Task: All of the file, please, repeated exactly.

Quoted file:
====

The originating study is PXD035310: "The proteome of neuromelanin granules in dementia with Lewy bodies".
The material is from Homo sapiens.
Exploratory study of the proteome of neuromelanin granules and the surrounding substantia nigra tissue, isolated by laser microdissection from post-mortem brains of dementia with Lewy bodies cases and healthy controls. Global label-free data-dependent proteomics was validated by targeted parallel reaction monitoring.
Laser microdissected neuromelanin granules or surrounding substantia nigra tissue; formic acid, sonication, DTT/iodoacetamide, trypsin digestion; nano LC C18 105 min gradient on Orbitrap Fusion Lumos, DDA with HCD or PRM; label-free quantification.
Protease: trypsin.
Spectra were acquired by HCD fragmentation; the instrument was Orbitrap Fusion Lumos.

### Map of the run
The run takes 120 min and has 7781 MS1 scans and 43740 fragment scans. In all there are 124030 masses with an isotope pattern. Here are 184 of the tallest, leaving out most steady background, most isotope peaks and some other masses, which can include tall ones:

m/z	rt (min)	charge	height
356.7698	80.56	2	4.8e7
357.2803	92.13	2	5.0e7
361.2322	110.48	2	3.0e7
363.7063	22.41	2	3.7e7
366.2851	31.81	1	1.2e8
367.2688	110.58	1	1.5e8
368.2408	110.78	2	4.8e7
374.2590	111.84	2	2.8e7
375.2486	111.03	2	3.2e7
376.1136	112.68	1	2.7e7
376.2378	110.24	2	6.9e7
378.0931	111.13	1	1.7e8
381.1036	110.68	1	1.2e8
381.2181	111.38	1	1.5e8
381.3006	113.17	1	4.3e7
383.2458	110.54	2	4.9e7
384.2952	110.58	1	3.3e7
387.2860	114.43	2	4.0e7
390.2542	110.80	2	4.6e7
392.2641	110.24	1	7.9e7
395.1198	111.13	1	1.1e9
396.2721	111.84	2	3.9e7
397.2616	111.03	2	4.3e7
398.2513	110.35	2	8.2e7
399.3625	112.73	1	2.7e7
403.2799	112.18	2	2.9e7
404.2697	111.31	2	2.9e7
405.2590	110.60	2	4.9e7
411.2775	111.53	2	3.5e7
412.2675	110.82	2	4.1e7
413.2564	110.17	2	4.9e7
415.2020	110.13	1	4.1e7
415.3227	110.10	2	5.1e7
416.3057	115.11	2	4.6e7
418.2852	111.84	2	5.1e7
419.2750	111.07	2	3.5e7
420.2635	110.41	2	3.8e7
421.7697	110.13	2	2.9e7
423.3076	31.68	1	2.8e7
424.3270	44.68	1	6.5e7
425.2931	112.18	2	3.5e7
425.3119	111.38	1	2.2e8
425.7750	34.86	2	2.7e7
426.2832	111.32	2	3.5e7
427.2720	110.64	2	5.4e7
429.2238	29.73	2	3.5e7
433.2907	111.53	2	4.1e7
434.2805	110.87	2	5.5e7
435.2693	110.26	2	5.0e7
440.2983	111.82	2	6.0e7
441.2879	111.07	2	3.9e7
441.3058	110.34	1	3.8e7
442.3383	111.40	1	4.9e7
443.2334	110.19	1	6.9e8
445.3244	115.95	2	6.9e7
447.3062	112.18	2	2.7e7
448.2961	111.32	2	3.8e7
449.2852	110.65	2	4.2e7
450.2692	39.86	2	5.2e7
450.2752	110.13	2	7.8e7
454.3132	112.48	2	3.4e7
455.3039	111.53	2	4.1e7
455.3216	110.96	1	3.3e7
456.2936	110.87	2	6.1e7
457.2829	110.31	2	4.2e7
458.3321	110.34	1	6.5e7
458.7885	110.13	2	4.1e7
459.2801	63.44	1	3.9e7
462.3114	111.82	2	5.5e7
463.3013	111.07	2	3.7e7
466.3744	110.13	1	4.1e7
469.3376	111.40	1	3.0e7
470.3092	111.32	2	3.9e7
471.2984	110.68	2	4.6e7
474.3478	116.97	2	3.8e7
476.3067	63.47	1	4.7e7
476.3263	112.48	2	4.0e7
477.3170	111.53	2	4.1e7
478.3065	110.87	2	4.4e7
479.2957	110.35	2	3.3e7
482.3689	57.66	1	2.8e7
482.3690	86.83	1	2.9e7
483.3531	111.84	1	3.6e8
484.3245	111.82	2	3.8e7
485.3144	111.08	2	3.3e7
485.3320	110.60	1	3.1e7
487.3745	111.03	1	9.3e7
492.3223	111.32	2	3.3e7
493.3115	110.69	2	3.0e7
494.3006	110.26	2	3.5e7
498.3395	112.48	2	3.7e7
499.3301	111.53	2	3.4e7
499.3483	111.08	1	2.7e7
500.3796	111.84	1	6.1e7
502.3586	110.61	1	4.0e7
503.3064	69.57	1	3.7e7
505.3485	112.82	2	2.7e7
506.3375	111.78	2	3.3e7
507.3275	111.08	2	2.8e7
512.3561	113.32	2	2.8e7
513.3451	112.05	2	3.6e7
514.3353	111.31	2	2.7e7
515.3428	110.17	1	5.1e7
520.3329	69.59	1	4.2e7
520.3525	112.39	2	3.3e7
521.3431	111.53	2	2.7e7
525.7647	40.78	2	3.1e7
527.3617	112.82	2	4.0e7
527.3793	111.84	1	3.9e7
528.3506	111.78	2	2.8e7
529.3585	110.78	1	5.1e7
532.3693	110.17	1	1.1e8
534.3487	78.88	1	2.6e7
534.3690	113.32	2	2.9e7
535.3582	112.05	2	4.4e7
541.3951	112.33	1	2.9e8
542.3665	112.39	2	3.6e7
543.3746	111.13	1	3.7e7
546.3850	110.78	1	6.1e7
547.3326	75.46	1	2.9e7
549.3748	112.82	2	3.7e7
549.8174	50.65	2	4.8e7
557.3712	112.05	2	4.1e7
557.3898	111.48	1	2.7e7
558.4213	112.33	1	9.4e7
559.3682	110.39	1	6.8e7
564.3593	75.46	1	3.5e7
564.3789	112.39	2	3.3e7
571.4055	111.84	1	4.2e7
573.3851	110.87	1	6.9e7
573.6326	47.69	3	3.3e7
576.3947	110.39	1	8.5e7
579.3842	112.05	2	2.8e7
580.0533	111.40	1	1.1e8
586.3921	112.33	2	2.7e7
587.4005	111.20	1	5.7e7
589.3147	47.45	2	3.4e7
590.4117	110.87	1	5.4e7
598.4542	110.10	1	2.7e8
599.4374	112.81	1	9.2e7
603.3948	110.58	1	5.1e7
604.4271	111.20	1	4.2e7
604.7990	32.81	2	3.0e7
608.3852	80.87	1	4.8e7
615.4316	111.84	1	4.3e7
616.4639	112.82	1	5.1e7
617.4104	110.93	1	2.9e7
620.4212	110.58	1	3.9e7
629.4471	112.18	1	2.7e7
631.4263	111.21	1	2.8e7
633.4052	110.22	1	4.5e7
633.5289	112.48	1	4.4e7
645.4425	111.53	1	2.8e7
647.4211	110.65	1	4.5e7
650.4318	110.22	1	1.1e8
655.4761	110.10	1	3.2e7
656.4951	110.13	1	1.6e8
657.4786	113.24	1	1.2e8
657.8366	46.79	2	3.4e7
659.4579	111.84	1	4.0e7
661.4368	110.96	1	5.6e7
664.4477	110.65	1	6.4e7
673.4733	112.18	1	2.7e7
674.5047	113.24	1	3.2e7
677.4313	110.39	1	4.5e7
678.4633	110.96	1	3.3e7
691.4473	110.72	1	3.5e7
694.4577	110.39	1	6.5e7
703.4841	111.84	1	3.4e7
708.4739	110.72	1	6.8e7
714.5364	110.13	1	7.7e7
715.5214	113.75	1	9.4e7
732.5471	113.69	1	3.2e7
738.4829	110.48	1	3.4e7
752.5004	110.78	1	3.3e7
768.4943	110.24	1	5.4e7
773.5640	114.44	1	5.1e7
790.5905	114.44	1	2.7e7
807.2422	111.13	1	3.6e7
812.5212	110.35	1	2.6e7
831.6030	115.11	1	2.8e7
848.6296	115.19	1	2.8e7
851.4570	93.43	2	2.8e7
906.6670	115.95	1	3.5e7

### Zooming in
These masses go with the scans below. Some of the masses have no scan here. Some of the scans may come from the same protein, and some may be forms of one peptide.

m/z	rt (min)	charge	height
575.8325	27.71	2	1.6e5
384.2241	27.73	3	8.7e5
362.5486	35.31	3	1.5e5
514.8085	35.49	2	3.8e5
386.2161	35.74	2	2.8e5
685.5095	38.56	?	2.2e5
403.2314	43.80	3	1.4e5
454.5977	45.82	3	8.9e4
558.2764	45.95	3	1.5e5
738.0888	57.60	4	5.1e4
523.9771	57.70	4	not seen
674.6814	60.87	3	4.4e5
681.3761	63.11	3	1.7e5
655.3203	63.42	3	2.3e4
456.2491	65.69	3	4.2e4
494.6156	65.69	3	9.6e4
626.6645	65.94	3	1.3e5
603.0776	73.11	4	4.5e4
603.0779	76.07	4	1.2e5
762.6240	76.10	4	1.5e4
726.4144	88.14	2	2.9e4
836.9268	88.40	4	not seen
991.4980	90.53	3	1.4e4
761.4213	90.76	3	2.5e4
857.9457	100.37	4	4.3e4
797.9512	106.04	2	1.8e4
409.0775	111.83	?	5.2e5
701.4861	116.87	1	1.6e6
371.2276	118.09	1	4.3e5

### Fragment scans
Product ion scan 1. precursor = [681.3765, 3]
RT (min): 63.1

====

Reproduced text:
The originating study is PXD035310: "The proteome of neuromelanin granules in dementia with Lewy bodies".
The material is from Homo sapiens.
Exploratory study of the proteome of neuromelanin granules and the surrounding substantia nigra tissue, isolated by laser microdissection from post-mortem brains of dementia with Lewy bodies cases and healthy controls. Global label-free data-dependent proteomics was validated by targeted parallel reaction monitoring.
Laser microdissected neuromelanin granules or surrounding substantia nigra tissue; formic acid, sonication, DTT/iodoacetamide, trypsin digestion; nano LC C18 105 min gradient on Orbitrap Fusion Lumos, DDA with HCD or PRM; label-free quantification.
Protease: trypsin.
Spectra were acquired by HCD fragmentation; the instrument was Orbitrap Fusion Lumos.

### Map of the run
The run takes 120 min and has 7781 MS1 scans and 43740 fragment scans. In all there are 124030 masses with an isotope pattern. Here are 184 of the tallest, leaving out most steady background, most isotope peaks and some other masses, which can include tall ones:

m/z	rt (min)	charge	height
356.7698	80.56	2	4.8e7
357.2803	92.13	2	5.0e7
361.2322	110.48	2	3.0e7
363.7063	22.41	2	3.7e7
366.2851	31.81	1	1.2e8
367.2688	110.58	1	1.5e8
368.2408	110.78	2	4.8e7
374.2590	111.84	2	2.8e7
375.2486	111.03	2	3.2e7
376.1136	112.68	1	2.7e7
376.2378	110.24	2	6.9e7
378.0931	111.13	1	1.7e8
381.1036	110.68	1	1.2e8
381.2181	111.38	1	1.5e8
381.3006	113.17	1	4.3e7
383.2458	110.54	2	4.9e7
384.2952	110.58	1	3.3e7
387.2860	114.43	2	4.0e7
390.2542	110.80	2	4.6e7
392.2641	110.24	1	7.9e7
395.1198	111.13	1	1.1e9
396.2721	111.84	2	3.9e7
397.2616	111.03	2	4.3e7
398.2513	110.35	2	8.2e7
399.3625	112.73	1	2.7e7
403.2799	112.18	2	2.9e7
404.2697	111.31	2	2.9e7
405.2590	110.60	2	4.9e7
411.2775	111.53	2	3.5e7
412.2675	110.82	2	4.1e7
413.2564	110.17	2	4.9e7
415.2020	110.13	1	4.1e7
415.3227	110.10	2	5.1e7
416.3057	115.11	2	4.6e7
418.2852	111.84	2	5.1e7
419.2750	111.07	2	3.5e7
420.2635	110.41	2	3.8e7
421.7697	110.13	2	2.9e7
423.3076	31.68	1	2.8e7
424.3270	44.68	1	6.5e7
425.2931	112.18	2	3.5e7
425.3119	111.38	1	2.2e8
425.7750	34.86	2	2.7e7
426.2832	111.32	2	3.5e7
427.2720	110.64	2	5.4e7
429.2238	29.73	2	3.5e7
433.2907	111.53	2	4.1e7
434.2805	110.87	2	5.5e7
435.2693	110.26	2	5.0e7
440.2983	111.82	2	6.0e7
441.2879	111.07	2	3.9e7
441.3058	110.34	1	3.8e7
442.3383	111.40	1	4.9e7
443.2334	110.19	1	6.9e8
445.3244	115.95	2	6.9e7
447.3062	112.18	2	2.7e7
448.2961	111.32	2	3.8e7
449.2852	110.65	2	4.2e7
450.2692	39.86	2	5.2e7
450.2752	110.13	2	7.8e7
454.3132	112.48	2	3.4e7
455.3039	111.53	2	4.1e7
455.3216	110.96	1	3.3e7
456.2936	110.87	2	6.1e7
457.2829	110.31	2	4.2e7
458.3321	110.34	1	6.5e7
458.7885	110.13	2	4.1e7
459.2801	63.44	1	3.9e7
462.3114	111.82	2	5.5e7
463.3013	111.07	2	3.7e7
466.3744	110.13	1	4.1e7
469.3376	111.40	1	3.0e7
470.3092	111.32	2	3.9e7
471.2984	110.68	2	4.6e7
474.3478	116.97	2	3.8e7
476.3067	63.47	1	4.7e7
476.3263	112.48	2	4.0e7
477.3170	111.53	2	4.1e7
478.3065	110.87	2	4.4e7
479.2957	110.35	2	3.3e7
482.3689	57.66	1	2.8e7
482.3690	86.83	1	2.9e7
483.3531	111.84	1	3.6e8
484.3245	111.82	2	3.8e7
485.3144	111.08	2	3.3e7
485.3320	110.60	1	3.1e7
487.3745	111.03	1	9.3e7
492.3223	111.32	2	3.3e7
493.3115	110.69	2	3.0e7
494.3006	110.26	2	3.5e7
498.3395	112.48	2	3.7e7
499.3301	111.53	2	3.4e7
499.3483	111.08	1	2.7e7
500.3796	111.84	1	6.1e7
502.3586	110.61	1	4.0e7
503.3064	69.57	1	3.7e7
505.3485	112.82	2	2.7e7
506.3375	111.78	2	3.3e7
507.3275	111.08	2	2.8e7
512.3561	113.32	2	2.8e7
513.3451	112.05	2	3.6e7
514.3353	111.31	2	2.7e7
515.3428	110.17	1	5.1e7
520.3329	69.59	1	4.2e7
520.3525	112.39	2	3.3e7
521.3431	111.53	2	2.7e7
525.7647	40.78	2	3.1e7
527.3617	112.82	2	4.0e7
527.3793	111.84	1	3.9e7
528.3506	111.78	2	2.8e7
529.3585	110.78	1	5.1e7
532.3693	110.17	1	1.1e8
534.3487	78.88	1	2.6e7
534.3690	113.32	2	2.9e7
535.3582	112.05	2	4.4e7
541.3951	112.33	1	2.9e8
542.3665	112.39	2	3.6e7
543.3746	111.13	1	3.7e7
546.3850	110.78	1	6.1e7
547.3326	75.46	1	2.9e7
549.3748	112.82	2	3.7e7
549.8174	50.65	2	4.8e7
557.3712	112.05	2	4.1e7
557.3898	111.48	1	2.7e7
558.4213	112.33	1	9.4e7
559.3682	110.39	1	6.8e7
564.3593	75.46	1	3.5e7
564.3789	112.39	2	3.3e7
571.4055	111.84	1	4.2e7
573.3851	110.87	1	6.9e7
573.6326	47.69	3	3.3e7
576.3947	110.39	1	8.5e7
579.3842	112.05	2	2.8e7
580.0533	111.40	1	1.1e8
586.3921	112.33	2	2.7e7
587.4005	111.20	1	5.7e7
589.3147	47.45	2	3.4e7
590.4117	110.87	1	5.4e7
598.4542	110.10	1	2.7e8
599.4374	112.81	1	9.2e7
603.3948	110.58	1	5.1e7
604.4271	111.20	1	4.2e7
604.7990	32.81	2	3.0e7
608.3852	80.87	1	4.8e7
615.4316	111.84	1	4.3e7
616.4639	112.82	1	5.1e7
617.4104	110.93	1	2.9e7
620.4212	110.58	1	3.9e7
629.4471	112.18	1	2.7e7
631.4263	111.21	1	2.8e7
633.4052	110.22	1	4.5e7
633.5289	112.48	1	4.4e7
645.4425	111.53	1	2.8e7
647.4211	110.65	1	4.5e7
650.4318	110.22	1	1.1e8
655.4761	110.10	1	3.2e7
656.4951	110.13	1	1.6e8
657.4786	113.24	1	1.2e8
657.8366	46.79	2	3.4e7
659.4579	111.84	1	4.0e7
661.4368	110.96	1	5.6e7
664.4477	110.65	1	6.4e7
673.4733	112.18	1	2.7e7
674.5047	113.24	1	3.2e7
677.4313	110.39	1	4.5e7
678.4633	110.96	1	3.3e7
691.4473	110.72	1	3.5e7
694.4577	110.39	1	6.5e7
703.4841	111.84	1	3.4e7
708.4739	110.72	1	6.8e7
714.5364	110.13	1	7.7e7
715.5214	113.75	1	9.4e7
732.5471	113.69	1	3.2e7
738.4829	110.48	1	3.4e7
752.5004	110.78	1	3.3e7
768.4943	110.24	1	5.4e7
773.5640	114.44	1	5.1e7
790.5905	114.44	1	2.7e7
807.2422	111.13	1	3.6e7
812.5212	110.35	1	2.6e7
831.6030	115.11	1	2.8e7
848.6296	115.19	1	2.8e7
851.4570	93.43	2	2.8e7
906.6670	115.95	1	3.5e7

### Zooming in
These masses go with the scans below. Some of the masses have no scan here. Some of the scans may come from the same protein, and some may be forms of one peptide.

m/z	rt (min)	charge	height
575.8325	27.71	2	1.6e5
384.2241	27.73	3	8.7e5
362.5486	35.31	3	1.5e5
514.8085	35.49	2	3.8e5
386.2161	35.74	2	2.8e5
685.5095	38.56	?	2.2e5
403.2314	43.80	3	1.4e5
454.5977	45.82	3	8.9e4
558.2764	45.95	3	1.5e5
738.0888	57.60	4	5.1e4
523.9771	57.70	4	not seen
674.6814	60.87	3	4.4e5
681.3761	63.11	3	1.7e5
655.3203	63.42	3	2.3e4
456.2491	65.69	3	4.2e4
494.6156	65.69	3	9.6e4
626.6645	65.94	3	1.3e5
603.0776	73.11	4	4.5e4
603.0779	76.07	4	1.2e5
762.6240	76.10	4	1.5e4
726.4144	88.14	2	2.9e4
836.9268	88.40	4	not seen
991.4980	90.53	3	1.4e4
761.4213	90.76	3	2.5e4
857.9457	100.37	4	4.3e4
797.9512	106.04	2	1.8e4
409.0775	111.83	?	5.2e5
701.4861	116.87	1	1.6e6
371.2276	118.09	1	4.3e5

### Fragment scans
Product ion scan 1. precursor = [681.3765, 3]
RT (min): 63.1